LTER ecology data archives educate tomorrow’s scientists

Network News Fall 2011, Vol. 24 No. 2

Testing metadata, reproducing results, and training students for synthesis science

In February, 2011, Victoria C. Stodden (Columbia University) organized a symposium at the American Association for the Advancement of Science (AAAS) Conference that addressed Reproducibility and Interdisciplinary Knowledge Transfer (see That symposium dealt primarily with computational results, but her contention that the difficulty verifying published research results might be “leading to a credibility crisis affecting many scientific fields” sparked a debate on whether ecology data archives could be used to verify research results, and if so, what methods would be most effective for accomplishing this.

We therefore launched an educational experiment during the Spring 2011 Masters in Environmental Studies (MES) course in quantitative methods, in which we asked our 27 students to work in teams of 2-3 to conduct an analysis of one or more data sets from the H.J. Andrews Experimental Forest, using metadata and published results to guide that analysis. Students were free to conduct “new” research, or to try to reproduce reported results. Other educational and research objectives motivating this experiment were:

  1. Quantitative methods and statistics texts typically focus on concepts, and textbook data (rightfully so) are usually shortened, simplified, and sanitized. As a result, students rarely leave the course with a good understanding of how to use, manage, validate, or document large data setsa skill needed when they conduct their own research. We wanted to provide realistic experiences with large data sets.
  2. We wanted to train students to integrate data and conduct synthesis science.
  3. We wanted to accustom future researchers to using data archives, a skill that will be increasingly important as the cost of collecting data rises, and more ecological observatories come on board.
  4. We wanted to gauge the usefulness of existing metadata in helping scientists use archived data, and determine which metadata are the most useful and where are the stumbling blocks to data reuse.

The project was preceded by a field trip to the HJ Andrews (AND) Long Term Ecological Research (LTER) site, where students toured the site, conducted field measurements, and articulated their proposals to the site manager, who provided some advice on whether the proposed datasets were appropriate. The students organized themselves into 12 teams, and completed statistical analysis projects using 18 AND data sets. Students were asked to articulate the process they used to manage the data, what they learned about the analysis process and about statistics, what they found most difficult, and suggestions to improve the metadata.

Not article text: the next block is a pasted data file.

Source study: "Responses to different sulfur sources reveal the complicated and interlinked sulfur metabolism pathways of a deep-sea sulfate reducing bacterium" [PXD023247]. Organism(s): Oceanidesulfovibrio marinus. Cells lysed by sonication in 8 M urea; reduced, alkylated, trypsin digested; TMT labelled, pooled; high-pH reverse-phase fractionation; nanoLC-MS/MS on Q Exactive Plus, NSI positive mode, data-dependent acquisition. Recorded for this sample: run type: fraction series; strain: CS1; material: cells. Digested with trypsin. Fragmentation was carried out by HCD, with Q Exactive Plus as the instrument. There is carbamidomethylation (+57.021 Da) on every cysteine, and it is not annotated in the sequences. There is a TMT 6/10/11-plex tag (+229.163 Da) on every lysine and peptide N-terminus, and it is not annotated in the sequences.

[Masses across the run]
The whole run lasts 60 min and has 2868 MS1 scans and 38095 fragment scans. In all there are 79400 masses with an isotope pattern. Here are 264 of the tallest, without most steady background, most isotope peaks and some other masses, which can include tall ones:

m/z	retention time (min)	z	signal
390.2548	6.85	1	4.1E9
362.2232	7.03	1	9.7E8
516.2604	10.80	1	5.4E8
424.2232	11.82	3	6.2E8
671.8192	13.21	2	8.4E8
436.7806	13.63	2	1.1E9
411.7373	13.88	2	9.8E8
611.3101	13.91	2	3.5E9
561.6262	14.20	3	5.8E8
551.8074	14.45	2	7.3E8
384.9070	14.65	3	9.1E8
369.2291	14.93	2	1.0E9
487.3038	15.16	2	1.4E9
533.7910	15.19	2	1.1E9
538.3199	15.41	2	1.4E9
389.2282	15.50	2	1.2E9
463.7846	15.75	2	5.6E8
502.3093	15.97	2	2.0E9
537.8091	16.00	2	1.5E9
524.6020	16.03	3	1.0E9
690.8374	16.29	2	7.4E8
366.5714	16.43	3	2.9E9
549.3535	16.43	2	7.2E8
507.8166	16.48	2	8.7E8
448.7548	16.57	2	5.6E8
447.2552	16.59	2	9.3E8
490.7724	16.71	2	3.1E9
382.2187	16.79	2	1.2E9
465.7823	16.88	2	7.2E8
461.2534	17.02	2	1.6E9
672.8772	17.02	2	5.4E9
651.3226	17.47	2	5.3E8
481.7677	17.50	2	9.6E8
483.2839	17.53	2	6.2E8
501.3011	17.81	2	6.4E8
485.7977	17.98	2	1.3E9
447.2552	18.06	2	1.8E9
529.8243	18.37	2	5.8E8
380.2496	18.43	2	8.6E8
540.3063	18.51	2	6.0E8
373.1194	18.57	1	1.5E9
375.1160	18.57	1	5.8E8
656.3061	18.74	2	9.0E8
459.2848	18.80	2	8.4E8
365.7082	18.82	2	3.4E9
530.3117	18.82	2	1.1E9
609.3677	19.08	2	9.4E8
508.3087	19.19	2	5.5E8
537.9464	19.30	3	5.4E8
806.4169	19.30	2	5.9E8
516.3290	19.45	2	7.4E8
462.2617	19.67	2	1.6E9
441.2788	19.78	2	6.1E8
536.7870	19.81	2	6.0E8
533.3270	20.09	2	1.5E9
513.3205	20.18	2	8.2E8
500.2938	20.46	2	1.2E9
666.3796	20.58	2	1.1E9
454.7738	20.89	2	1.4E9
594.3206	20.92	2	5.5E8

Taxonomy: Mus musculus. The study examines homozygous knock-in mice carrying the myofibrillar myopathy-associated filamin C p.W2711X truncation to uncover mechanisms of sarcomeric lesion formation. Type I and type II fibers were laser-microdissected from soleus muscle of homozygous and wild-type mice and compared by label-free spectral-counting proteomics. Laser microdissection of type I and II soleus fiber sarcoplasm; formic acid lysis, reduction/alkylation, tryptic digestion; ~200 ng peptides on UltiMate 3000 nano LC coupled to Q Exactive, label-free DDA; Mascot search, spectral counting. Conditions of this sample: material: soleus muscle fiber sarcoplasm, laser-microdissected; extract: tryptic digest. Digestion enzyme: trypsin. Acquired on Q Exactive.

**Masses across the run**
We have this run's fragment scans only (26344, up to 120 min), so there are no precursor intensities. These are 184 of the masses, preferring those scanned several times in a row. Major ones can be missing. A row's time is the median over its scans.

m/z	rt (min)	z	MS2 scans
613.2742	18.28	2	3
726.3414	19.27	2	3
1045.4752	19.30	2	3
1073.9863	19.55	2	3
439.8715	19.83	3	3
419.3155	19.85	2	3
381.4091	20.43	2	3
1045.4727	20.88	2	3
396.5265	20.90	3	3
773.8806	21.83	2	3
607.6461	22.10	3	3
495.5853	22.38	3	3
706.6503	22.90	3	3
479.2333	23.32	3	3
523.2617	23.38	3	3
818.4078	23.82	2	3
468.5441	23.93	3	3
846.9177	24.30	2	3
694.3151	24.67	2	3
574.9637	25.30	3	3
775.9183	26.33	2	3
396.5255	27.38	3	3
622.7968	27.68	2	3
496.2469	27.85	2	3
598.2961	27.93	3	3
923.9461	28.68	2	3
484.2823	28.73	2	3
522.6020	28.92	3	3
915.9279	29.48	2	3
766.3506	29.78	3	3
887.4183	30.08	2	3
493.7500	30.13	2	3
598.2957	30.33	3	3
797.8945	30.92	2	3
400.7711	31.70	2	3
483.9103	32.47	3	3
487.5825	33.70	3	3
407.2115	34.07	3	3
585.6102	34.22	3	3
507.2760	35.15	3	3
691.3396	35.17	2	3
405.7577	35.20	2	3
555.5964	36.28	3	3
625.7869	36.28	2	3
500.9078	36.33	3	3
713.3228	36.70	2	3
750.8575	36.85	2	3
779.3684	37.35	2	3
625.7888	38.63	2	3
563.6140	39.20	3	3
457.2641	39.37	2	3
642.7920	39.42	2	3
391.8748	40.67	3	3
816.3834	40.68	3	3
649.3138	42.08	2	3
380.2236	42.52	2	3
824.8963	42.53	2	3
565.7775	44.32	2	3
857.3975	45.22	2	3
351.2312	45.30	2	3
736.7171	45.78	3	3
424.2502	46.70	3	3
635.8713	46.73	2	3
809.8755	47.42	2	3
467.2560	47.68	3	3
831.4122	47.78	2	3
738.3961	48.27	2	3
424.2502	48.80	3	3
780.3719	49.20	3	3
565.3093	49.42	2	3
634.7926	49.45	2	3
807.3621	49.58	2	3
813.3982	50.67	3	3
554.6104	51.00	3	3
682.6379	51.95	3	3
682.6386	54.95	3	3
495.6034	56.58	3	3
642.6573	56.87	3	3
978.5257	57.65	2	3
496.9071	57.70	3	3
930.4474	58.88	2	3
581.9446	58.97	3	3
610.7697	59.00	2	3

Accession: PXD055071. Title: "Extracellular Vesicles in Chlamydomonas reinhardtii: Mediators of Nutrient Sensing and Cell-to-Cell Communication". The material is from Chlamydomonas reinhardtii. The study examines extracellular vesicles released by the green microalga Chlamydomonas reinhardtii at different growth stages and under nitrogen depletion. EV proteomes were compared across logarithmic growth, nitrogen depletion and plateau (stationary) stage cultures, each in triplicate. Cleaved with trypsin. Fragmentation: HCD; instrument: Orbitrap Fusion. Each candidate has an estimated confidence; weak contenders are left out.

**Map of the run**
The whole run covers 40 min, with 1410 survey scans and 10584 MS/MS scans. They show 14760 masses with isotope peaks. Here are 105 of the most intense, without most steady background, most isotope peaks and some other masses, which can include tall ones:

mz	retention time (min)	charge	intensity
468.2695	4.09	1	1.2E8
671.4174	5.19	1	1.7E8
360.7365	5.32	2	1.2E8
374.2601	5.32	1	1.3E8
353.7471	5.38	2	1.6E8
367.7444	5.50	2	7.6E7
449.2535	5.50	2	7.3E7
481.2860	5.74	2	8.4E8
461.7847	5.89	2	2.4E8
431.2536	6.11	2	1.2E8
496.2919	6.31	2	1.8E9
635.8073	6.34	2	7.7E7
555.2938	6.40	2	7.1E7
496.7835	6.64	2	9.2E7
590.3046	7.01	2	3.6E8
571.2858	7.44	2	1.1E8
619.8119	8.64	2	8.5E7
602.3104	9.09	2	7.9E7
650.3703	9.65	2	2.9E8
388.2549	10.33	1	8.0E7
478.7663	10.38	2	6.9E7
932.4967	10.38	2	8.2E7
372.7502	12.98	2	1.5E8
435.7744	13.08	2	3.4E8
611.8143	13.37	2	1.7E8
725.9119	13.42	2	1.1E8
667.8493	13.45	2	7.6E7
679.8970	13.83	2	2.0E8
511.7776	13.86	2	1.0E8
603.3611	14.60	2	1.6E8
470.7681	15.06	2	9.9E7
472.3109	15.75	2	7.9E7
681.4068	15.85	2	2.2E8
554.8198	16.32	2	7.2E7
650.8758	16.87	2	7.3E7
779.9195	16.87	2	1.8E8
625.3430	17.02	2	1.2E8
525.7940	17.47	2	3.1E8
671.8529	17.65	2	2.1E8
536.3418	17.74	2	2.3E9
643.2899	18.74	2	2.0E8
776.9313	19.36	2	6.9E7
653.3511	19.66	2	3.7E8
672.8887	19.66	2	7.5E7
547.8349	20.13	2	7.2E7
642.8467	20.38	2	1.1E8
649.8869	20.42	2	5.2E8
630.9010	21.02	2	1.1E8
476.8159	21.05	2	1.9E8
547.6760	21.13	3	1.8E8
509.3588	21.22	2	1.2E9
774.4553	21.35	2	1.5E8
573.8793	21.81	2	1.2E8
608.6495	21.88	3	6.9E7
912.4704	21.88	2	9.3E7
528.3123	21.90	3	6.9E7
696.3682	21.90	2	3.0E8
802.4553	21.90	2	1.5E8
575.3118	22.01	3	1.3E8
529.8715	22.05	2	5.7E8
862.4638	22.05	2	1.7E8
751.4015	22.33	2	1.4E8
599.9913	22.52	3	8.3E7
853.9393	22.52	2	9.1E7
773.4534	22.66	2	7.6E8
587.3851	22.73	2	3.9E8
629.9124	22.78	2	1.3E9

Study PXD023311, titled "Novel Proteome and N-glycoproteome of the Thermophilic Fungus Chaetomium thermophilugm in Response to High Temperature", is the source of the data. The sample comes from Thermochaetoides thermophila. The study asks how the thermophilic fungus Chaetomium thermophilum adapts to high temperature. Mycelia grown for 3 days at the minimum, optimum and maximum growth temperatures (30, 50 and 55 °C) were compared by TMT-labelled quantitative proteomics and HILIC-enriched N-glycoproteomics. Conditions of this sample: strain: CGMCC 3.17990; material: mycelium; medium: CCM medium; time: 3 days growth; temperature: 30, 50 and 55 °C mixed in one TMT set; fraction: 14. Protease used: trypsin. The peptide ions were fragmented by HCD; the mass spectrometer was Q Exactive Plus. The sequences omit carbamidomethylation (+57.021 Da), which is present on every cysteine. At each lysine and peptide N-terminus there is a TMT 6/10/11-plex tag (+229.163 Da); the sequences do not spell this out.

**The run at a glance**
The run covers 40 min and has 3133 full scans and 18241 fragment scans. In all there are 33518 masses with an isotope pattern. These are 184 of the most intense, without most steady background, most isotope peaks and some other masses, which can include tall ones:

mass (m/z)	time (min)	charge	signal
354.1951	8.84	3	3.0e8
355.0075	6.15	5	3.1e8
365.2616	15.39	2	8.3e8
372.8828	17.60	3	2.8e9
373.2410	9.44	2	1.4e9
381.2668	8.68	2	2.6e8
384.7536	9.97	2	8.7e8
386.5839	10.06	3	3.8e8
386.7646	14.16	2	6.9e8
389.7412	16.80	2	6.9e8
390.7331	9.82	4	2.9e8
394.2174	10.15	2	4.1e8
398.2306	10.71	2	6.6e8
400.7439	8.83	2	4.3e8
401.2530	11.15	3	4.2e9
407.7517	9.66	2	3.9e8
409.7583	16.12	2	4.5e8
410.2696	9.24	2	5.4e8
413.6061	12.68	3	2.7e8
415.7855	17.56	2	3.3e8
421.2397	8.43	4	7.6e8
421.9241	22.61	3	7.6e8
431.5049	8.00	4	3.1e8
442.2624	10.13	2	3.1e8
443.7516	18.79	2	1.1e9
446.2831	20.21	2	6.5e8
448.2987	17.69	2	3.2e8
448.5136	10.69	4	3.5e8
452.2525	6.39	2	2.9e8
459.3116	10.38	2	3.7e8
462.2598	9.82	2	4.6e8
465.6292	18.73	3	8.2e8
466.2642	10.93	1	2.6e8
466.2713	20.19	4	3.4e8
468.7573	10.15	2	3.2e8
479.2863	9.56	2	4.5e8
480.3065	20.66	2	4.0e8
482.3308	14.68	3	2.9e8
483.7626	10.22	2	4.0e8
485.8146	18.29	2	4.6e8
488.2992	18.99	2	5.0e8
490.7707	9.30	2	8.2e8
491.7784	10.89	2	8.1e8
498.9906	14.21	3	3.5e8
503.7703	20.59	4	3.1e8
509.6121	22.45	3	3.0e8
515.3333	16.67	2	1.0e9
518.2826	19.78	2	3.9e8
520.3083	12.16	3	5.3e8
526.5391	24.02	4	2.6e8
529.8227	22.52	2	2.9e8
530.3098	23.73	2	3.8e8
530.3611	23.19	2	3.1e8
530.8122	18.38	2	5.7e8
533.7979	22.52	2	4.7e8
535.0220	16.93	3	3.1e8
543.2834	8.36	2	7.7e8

Student comments about AND metadata were generally positive, and the most common observations were that the metadata were comprehensive and clean, but that they needed improved geolocation (preferably maps with metadata) and consistent transect names across publications. Students also reported a need for more information about methods, e.g., why certain protocols were used and why all data were not measured across all plots, and better definitions and descriptions of (or universal) categorical data and variable names. Reported less often but no less interesting metadata desiderata included: Which statistical tests were run and with what results, links to supporting articles, and less discipline-specific metadata. One group found that some metadata were misleading and that their analysis showed different results than the metadata suggested.

Students generally reported that the experiment was a worthwhile learning experience, and that analyzing a real data set and doing useful work for AND were also valuable. Most difficult for them were the project requirement to conduct analysis using R statistical package , organizing the data, creating a research question and refining hypotheses, using their own research question but other people’s data, and deciding which statistical test to use. Less often students cited as difficulties to overcome the interpretation of data transformations and statistical results, their lack of background in the field, extracting historical data from the literature, and knowing when to use MS Excel or R.

The faculty involved in this project welcome the collaboration of other educators interested in organizing similar educational experiences, and would be happy to share materials they used. More information about the experiment can be obtained by contacting Judy Cushing ( or at the course web site .

The authors thank Mark Schulze, Forest Director, H.J. Andrews Experimental Forest, for his extensive help to students and faculty in setting up and conducting this project, AND Principal Investigator Barbara Bond for her encouragement and enthusiasm for the Evergreen MES Students’ work at AND, and Information Manager Suzanne Remillard for advice on AND metadata and website.

We gratefully acknowledge the students who participated in this program, and worked very hard on their data analysis projects:

  • Timothy Benedict
  • Jason Cornell
  • Eryn Farkas
  • Lola Flores
  • Lucy Gelderloos
  • Erin Hanlon
  • Evan Hayduk
  • Jennie Husby
  • David Kangiser
  • Heather Kowalewski
  • Ryan Kruse
  • Jason Lim
  • Evan Mangold
  • Zachary Maskin
  • Melissa Pico
  • Jesse Price
  • Matthew Ritter
  • Kari Schoenberg
  • Gregory Schultz
  • Allison Smith
  • Garrett Starks
  • Scott Stavely
  • Jerilyn Walley
  • Sarah Weber
  • Marisa Whisman

We acknowledge also Tim Benedict’s photographs, and figures from Evan Hayduk and Ryan Kruse.